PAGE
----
12. Not for kids: RATED R. Be careful with R-RATED and RATED-R - I went with the former initially.

13. 2018 awards event hosted by Danica Patrick: ESPYS

18. African herd: GNUS. What do you call a herd of wildebeest that arrive two hours before midnight? The Ten O'Clock Gnus. I'll get my coat, thank you, I'm here all week.

22. GPS navigation app: WAZE. Is this a first in the LA Times? I can't find another reference.

24. QE2 designation: HER. I wanted "HMS" first. I was wrong. The QE2 was an ocean, later a cruise liner, owned by Cunard, based in Southampton. Her predecessor, the Queen Mary, is permanently-moored in Long Beach. We stayed on board a couple of years ago. My family went to wave her off from Southampton on her final voyage. I never thought all those years later I'd be staying on the ship in California. You never know what life will bring.

26. Drift off: DROWSE

27. Dutch artist Frans: HALS. When I was a kid, we had a print of "The Laughing Cavalier" in our entry hallway - odd because we had very few, if any, prints hanging on the wall. My mother said she "liked his smile".


29. Gardening tool: TROWEL

33. Punching tool: AWL

34. With 42-Down, like some bobsleds: TWO-man or four-man bobs.

35. Harley Davidson's NYSE symbol: HOG

37. Stable environment?: BARN

38. Jazz improv highlight: BASS SOLO. The drum solo is usually a good time to head to the bar for a refresher.

39. Waiting area: ANTE ROOM

40. Some cosmetic procedures: EYE LIFTS

41. Hot under the collar: SORE

42. See 34-Down: MAN

43. Hammered: STINKO. Drunk, badly (and slangily) - in the UK we were "paralytic" - not that I ever was, obviously.

44. "No hard feelings, dude": WE COOL Used in Pulp Fiction, one of my all-time-best-favorite movies. Not to everyone's taste.

46. Winged stinger: WASP

47. Vegas attraction: SLOTS. Took me a while to talk myself off STRIP.

48. Rubberneck: OGLER. Now this presumes that there is a noun for a rubbernecker - oh, wait, there is! It's "rubbernecker". To rubberneck is the verb. One demerit point for this.

49. Stan's slapstick pal: OLLIE. Abbott and Costello. No, wait - who's on first? Laurel and Hardy.

50. Naval bases?: KEELS. Nice clue, made me think a while.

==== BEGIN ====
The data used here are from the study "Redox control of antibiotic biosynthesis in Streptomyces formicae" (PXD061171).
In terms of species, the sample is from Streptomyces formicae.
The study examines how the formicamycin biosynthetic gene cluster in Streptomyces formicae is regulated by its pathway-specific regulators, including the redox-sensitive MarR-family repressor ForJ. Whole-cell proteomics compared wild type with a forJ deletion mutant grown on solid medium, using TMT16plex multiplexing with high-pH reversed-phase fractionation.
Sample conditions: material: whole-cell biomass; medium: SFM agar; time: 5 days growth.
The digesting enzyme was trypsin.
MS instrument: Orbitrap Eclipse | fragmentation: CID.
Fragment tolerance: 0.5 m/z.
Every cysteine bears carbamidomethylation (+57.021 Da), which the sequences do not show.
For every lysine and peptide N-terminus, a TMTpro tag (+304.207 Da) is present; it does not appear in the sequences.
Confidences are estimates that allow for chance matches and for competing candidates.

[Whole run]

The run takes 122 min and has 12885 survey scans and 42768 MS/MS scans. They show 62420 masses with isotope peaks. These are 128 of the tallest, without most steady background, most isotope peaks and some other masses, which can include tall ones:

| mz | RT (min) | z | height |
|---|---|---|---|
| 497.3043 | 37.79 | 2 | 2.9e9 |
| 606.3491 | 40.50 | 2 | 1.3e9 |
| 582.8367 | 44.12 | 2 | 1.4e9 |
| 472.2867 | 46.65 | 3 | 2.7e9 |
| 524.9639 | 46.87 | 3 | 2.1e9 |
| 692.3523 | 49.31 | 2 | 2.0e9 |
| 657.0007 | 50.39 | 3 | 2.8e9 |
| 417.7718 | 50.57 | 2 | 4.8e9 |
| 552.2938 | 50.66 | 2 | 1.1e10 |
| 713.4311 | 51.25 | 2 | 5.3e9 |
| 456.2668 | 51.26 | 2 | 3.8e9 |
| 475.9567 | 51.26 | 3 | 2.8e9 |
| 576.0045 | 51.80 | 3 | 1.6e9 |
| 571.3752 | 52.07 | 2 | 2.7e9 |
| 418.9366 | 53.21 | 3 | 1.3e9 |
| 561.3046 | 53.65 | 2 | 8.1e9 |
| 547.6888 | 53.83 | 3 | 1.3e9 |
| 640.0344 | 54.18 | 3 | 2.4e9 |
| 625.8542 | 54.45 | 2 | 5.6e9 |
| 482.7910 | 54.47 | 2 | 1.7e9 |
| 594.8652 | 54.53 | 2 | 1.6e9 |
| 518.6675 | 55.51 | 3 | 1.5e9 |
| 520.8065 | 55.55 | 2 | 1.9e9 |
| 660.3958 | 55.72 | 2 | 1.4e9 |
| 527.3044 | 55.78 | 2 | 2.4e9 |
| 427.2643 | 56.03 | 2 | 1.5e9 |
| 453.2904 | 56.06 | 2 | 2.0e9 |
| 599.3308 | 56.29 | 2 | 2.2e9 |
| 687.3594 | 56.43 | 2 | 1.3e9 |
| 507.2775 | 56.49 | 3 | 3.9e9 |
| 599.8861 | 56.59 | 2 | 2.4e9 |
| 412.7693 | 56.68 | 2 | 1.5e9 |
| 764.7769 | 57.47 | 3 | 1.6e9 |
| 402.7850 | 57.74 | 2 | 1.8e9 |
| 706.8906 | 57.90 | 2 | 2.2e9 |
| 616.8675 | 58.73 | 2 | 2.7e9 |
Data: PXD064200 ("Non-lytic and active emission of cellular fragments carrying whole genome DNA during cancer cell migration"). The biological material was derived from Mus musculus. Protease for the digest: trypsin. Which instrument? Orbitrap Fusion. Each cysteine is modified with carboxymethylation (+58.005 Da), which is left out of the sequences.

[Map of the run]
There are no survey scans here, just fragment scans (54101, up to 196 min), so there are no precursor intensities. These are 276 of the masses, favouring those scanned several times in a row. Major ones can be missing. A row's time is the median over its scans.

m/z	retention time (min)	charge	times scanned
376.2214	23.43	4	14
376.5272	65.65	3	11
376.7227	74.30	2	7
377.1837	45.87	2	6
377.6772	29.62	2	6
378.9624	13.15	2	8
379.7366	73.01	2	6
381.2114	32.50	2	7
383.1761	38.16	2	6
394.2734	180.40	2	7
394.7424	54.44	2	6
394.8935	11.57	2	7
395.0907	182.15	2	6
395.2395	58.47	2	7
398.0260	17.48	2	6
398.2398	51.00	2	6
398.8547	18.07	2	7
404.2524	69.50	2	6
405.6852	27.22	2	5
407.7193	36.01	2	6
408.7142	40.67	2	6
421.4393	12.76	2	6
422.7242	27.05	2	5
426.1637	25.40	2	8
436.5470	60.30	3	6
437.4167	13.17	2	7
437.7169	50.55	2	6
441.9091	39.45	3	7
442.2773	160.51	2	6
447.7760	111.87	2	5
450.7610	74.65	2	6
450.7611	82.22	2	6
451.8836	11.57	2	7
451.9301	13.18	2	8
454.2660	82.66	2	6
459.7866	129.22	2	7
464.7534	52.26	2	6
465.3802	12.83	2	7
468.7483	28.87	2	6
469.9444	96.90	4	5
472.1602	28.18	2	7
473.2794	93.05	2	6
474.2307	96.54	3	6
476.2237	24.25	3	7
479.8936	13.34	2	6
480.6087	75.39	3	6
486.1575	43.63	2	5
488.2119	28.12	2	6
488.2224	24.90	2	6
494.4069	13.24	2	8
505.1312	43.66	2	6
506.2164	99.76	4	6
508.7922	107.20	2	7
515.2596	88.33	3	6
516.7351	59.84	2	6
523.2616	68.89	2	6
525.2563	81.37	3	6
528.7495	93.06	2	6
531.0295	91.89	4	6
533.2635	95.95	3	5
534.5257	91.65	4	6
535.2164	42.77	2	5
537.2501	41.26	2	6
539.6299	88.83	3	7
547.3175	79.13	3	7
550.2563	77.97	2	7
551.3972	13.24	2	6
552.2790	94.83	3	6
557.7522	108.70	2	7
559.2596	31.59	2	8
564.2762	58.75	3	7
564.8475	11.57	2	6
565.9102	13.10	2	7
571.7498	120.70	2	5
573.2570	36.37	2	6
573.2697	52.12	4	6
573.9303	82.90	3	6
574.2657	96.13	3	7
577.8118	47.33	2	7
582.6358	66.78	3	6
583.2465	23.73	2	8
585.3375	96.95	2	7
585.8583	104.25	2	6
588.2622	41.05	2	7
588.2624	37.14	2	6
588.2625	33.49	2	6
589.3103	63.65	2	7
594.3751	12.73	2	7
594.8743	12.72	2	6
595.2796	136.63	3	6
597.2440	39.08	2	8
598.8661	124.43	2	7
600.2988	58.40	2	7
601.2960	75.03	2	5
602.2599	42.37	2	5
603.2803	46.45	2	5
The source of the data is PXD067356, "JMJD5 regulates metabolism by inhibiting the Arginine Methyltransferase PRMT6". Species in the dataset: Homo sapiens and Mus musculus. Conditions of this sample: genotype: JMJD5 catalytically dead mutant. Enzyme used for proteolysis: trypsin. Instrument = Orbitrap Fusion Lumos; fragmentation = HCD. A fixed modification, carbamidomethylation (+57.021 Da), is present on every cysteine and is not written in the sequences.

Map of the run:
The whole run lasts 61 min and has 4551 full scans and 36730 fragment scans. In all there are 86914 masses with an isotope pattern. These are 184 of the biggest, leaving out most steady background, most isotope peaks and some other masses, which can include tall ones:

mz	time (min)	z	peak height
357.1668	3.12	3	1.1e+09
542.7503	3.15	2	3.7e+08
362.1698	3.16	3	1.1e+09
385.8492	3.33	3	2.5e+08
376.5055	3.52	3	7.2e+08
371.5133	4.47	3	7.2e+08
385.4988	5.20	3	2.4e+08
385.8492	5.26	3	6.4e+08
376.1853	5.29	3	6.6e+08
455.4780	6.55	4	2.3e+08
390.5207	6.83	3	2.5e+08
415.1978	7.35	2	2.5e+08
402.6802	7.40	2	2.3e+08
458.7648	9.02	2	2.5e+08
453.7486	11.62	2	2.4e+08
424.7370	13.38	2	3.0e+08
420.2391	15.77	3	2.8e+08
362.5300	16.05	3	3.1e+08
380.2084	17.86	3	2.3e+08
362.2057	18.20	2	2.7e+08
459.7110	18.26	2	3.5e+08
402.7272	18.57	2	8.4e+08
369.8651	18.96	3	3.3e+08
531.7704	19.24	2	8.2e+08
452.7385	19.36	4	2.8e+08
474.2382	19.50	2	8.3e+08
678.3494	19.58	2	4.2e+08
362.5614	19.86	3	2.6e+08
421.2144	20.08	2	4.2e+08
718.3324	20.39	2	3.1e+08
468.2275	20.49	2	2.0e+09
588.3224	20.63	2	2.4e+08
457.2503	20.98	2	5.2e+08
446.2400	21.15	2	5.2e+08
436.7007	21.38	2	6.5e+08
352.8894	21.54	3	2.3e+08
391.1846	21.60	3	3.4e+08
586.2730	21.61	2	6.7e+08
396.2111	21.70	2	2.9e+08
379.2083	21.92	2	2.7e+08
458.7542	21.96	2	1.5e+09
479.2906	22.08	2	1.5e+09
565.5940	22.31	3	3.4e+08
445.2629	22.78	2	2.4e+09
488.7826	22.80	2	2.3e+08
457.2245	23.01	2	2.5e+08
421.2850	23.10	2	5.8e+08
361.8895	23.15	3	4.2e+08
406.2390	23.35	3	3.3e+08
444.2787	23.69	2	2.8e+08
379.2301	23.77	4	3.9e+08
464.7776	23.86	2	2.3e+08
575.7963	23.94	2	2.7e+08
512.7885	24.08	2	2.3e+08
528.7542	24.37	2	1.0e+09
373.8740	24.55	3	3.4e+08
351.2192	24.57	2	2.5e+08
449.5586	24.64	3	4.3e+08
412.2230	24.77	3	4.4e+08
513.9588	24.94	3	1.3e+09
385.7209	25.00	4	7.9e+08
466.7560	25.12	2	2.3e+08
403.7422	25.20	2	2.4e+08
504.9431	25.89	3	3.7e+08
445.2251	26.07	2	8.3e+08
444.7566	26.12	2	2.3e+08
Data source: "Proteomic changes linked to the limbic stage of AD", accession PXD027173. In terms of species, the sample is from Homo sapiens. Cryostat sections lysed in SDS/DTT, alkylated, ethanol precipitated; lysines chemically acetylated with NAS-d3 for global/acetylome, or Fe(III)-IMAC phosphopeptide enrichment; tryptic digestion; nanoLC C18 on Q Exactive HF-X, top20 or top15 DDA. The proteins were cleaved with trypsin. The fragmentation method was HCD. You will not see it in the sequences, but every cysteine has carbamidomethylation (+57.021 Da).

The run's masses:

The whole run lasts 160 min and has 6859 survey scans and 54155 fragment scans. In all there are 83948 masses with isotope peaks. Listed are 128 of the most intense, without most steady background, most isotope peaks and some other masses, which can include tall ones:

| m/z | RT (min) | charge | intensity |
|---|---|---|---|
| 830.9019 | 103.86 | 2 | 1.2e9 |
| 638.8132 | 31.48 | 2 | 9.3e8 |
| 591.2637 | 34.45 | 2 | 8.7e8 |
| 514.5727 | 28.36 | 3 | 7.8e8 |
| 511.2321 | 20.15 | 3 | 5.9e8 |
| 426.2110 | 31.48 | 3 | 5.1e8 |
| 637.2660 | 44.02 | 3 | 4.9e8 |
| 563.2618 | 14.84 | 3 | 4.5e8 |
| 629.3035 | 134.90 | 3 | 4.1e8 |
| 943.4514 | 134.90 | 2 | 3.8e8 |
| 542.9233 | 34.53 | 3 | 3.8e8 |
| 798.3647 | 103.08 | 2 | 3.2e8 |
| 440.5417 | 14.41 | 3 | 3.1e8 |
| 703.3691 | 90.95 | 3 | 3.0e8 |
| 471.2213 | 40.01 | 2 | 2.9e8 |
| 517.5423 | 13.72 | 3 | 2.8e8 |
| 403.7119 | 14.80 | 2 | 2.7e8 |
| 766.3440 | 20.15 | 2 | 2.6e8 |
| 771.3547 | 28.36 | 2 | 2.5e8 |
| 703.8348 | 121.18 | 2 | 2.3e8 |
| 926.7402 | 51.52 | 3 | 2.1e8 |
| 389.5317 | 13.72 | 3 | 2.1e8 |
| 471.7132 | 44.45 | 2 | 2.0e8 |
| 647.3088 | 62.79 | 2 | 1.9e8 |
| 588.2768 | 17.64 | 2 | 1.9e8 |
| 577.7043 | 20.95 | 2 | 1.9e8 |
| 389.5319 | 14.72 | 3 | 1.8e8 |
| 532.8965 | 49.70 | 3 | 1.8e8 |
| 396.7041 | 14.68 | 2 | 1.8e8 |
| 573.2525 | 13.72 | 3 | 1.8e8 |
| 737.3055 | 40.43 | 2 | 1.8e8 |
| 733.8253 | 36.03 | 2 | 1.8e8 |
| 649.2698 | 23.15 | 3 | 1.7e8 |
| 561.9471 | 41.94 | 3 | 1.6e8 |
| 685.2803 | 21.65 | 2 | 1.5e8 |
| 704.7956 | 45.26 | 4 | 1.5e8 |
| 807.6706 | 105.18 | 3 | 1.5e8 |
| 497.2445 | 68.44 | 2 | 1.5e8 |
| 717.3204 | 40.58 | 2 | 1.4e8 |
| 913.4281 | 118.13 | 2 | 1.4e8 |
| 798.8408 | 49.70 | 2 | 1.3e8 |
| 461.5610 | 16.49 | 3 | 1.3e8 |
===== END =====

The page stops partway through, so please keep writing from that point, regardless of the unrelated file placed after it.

54. Gloating word usually repeated: NYAH. Not NAH? I'm not a fan of these "spell it how you like" words. See also AHH/AAH.

57. Setting at 0 degrees long.: G.S.T.. So her we arrive at my gripe. I'm assuming that GST is supposed to be an abbreviation for Greenwich Standard Time, but that's the problem. The time at the zero meridian is Greenwich Mean Time, or GMT. The only reference to "Greenwich Standard Time" I can find is a source on the web that says it's the time zone in Iceland and Liberia, but when you search "Iceland Time Zone" it comes up as GMT. Ditto for Liberia, furthermore neither of which are on the zero meridian. So I'm calling this out as wrong. If SHEILA had been a little less obscure, maybe I wouldn't have minded so much, but this left me with a DNF, I just couldn't see past GMT.

58. "This is so relaxing!": AHH! Could equally be spelled AAH!

59. West Coast athlete: RAM. Los Angeles NFL player.

And to the victor, the spoils. Not me today, I was done in by GST, SHEILA and spell-it-how-you-like AHH.

Here's the grid!

Steve



70 comments:

Lemonade714 said...

Welcome to the last day of February, where you frozen folks can almost smell spring. Good morning Bruce and Steve.

This puzzle is a classic example of what is easy for some is hard for others. I had no idea who FRANZ HALS but I was 13 or 14 when TOMMY ROE and SHEILA ruled the radio as a number 1 hit. But, I also loved LOVEJOY which might have been an unknown.

I too enjoy the work of ANSEL ADAMS

Puzzle was fun. Thanks, guys.

OwenKL said...

FIWrong. GmT < GST, AaH < AHH, and ??EILA > SHEILA.

Out in timber country, lumberjacks work like dogs.
To cut the wood to make the stuff in Ikea catalogues.
Their sleep is very sound,
Their snoring is profound.
The tools they use each day are tallied in the SAW LOGS!

{C}

OwenKL said...

Do schools still have A.V. CLUBS? When I was in grade school, it got me out of a lot of boring classes to watch slightly-less-boring movies. I especially liked Home Ec.

Barbershop staple: IRENE, (goodnight Irene, I'll see you in my dreams.)

E-WASTE -- a cobbled=for-this-crossword word?

I also had HMS > HER.

SHOWS > SLOTS

Because of the question mark, I expected ORANGE or BELLY for naval bases.

CartBoy said...

SouthCentral was last to fill. Still don't know what a "NYAH" is or does, but sometimes you just have to trust the crosses.